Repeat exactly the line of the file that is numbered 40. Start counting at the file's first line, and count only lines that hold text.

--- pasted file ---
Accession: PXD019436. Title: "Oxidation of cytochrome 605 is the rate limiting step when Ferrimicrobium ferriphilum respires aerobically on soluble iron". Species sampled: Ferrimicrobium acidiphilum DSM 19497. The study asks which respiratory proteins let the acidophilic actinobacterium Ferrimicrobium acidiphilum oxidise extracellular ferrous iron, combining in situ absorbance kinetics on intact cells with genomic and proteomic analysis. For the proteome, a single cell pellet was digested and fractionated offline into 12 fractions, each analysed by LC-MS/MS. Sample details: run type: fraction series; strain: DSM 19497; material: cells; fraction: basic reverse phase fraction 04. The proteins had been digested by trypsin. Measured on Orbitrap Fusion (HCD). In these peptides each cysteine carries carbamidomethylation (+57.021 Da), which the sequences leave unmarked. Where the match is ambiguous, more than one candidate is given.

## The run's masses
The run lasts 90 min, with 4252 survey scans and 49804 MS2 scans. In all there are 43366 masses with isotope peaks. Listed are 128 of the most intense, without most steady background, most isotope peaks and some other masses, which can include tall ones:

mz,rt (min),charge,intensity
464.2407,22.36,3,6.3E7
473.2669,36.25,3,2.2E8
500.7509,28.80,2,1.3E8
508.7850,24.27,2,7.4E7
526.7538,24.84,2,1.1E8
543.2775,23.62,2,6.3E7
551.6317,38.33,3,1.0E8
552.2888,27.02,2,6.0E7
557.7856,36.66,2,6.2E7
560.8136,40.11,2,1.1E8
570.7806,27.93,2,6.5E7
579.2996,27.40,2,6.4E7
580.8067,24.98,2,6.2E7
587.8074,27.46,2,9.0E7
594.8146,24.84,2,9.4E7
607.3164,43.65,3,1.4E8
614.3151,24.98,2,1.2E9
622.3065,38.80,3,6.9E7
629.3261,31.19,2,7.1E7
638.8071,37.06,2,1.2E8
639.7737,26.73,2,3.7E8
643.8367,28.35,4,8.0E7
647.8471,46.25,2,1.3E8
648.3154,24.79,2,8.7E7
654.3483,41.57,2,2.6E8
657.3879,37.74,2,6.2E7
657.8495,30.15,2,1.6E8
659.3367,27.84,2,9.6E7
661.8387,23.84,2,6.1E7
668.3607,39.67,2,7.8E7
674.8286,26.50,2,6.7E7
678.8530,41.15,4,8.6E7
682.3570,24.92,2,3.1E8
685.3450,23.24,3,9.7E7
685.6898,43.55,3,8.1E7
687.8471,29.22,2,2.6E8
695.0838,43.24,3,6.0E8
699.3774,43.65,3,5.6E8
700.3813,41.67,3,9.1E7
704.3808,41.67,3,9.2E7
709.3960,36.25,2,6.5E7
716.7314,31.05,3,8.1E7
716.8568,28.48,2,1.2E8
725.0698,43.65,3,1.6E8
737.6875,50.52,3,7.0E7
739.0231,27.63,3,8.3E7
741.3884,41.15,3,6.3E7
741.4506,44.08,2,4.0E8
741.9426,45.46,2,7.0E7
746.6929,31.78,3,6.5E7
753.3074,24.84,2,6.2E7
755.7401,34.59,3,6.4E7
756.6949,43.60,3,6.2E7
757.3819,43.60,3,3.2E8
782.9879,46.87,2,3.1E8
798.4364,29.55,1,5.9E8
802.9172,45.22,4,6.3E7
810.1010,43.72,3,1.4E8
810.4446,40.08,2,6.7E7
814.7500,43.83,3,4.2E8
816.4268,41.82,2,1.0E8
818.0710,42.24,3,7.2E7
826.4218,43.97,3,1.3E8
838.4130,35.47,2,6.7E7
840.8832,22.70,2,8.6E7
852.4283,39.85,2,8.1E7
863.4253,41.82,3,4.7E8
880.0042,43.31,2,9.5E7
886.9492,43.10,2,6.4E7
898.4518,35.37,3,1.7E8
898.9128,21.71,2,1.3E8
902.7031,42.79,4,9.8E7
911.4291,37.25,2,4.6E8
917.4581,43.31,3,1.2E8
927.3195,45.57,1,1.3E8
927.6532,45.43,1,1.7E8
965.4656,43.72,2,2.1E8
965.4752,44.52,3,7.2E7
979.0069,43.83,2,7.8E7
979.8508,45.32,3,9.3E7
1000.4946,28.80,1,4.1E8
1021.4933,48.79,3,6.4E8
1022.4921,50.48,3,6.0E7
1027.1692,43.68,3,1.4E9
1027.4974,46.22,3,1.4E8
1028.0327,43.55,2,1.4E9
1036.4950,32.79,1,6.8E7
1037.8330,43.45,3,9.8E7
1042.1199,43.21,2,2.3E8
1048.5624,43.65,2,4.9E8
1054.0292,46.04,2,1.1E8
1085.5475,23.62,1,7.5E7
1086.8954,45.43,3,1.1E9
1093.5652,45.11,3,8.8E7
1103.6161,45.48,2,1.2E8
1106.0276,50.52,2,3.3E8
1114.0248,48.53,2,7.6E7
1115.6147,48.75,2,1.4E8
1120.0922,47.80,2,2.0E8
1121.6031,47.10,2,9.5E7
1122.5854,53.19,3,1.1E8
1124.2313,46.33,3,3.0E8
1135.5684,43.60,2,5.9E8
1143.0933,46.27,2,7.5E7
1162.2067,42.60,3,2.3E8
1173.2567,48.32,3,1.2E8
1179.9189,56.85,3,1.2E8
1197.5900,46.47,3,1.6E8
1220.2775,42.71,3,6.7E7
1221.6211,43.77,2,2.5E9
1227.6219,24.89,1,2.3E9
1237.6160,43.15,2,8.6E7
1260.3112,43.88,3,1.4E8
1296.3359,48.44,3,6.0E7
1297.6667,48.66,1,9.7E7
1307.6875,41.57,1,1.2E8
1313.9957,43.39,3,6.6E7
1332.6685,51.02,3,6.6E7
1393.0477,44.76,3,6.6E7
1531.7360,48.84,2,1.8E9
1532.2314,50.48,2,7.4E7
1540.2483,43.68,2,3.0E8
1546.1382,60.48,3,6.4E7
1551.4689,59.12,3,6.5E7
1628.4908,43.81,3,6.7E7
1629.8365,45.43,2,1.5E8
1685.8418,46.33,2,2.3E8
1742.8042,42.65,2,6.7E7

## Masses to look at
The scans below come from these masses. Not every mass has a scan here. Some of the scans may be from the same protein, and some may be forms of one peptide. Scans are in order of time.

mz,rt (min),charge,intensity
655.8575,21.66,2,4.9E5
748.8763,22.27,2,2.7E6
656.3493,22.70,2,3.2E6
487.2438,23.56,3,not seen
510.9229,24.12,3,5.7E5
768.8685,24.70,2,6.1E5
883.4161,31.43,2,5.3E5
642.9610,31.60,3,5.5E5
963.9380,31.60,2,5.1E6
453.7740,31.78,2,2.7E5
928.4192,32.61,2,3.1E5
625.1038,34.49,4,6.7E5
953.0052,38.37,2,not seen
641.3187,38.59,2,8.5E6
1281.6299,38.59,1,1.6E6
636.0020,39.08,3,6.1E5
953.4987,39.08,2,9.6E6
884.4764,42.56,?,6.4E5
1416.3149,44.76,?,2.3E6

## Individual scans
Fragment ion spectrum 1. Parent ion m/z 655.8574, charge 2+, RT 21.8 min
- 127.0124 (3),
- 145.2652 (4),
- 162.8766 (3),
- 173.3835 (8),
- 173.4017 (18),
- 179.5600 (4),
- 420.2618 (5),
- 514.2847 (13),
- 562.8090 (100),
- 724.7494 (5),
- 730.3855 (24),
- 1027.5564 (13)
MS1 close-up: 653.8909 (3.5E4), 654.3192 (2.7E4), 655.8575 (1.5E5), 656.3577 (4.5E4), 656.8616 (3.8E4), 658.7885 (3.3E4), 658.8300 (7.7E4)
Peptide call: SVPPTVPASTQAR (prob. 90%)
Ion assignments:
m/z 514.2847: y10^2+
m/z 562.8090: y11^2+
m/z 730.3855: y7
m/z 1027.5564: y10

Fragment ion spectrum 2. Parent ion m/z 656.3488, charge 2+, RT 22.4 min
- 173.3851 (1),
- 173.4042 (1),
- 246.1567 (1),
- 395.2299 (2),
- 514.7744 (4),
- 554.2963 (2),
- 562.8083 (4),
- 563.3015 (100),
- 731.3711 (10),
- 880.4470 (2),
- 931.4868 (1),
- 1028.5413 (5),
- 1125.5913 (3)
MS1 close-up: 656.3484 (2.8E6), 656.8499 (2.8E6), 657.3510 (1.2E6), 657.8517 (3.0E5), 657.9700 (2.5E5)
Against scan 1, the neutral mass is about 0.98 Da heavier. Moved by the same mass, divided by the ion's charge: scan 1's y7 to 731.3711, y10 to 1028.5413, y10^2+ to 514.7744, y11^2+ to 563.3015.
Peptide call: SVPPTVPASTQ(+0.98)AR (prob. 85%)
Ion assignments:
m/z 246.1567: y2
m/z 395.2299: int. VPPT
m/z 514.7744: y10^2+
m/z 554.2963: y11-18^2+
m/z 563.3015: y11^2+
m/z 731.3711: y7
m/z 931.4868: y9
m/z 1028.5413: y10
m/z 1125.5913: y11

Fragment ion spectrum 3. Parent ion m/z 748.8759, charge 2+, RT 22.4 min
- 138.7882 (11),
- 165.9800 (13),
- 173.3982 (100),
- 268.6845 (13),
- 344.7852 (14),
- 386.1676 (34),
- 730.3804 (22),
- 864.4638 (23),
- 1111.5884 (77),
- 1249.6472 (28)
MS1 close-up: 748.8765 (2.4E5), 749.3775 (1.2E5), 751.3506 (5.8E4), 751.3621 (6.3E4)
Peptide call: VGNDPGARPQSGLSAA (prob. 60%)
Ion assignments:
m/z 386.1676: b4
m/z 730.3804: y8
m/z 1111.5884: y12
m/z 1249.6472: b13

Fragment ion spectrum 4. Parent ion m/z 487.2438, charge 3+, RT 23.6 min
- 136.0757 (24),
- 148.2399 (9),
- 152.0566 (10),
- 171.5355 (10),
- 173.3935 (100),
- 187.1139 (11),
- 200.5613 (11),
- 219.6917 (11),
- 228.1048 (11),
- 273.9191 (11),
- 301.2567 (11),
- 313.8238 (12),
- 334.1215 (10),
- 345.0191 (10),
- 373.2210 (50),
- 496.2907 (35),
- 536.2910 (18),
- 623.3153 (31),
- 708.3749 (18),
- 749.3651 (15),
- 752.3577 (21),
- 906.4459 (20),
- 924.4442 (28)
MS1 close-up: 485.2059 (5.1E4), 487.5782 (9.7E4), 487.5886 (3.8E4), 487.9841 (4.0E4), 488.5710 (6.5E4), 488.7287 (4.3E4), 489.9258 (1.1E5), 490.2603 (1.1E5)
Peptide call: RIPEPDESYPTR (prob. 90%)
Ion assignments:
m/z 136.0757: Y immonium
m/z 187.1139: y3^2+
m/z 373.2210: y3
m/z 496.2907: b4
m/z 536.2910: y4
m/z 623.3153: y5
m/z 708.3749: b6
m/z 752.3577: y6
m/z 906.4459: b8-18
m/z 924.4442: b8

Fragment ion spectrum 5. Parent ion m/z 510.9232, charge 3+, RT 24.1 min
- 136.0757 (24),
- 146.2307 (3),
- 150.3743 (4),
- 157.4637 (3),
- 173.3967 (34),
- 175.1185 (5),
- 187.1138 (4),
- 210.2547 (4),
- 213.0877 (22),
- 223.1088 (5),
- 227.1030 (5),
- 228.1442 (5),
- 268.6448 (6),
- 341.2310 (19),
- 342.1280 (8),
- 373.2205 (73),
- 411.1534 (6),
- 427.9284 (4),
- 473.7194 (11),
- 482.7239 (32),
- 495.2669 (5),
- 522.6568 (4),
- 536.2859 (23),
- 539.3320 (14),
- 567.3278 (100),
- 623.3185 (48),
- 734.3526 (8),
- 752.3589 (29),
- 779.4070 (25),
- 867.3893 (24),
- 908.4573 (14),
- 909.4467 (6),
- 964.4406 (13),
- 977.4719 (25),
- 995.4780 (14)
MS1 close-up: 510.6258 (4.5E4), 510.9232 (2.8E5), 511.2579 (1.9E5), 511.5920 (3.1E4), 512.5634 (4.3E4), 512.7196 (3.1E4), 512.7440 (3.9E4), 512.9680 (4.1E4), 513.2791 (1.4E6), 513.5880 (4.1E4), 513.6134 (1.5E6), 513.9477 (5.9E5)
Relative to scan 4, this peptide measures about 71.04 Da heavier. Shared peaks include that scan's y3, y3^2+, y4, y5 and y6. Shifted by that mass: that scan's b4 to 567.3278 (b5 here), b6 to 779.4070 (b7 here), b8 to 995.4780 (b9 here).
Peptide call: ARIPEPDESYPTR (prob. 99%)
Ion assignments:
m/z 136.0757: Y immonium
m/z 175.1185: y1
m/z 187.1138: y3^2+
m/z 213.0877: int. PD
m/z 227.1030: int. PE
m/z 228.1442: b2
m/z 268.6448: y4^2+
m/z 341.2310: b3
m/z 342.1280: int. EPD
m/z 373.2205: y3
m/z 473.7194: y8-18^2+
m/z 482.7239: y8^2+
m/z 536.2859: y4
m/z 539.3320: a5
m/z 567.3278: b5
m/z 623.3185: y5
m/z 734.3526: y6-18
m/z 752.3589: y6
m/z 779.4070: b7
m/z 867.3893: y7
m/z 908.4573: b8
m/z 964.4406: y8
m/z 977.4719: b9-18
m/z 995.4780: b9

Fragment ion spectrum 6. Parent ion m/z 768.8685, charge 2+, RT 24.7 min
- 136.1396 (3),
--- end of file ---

687.8471,29.22,2,2.6E8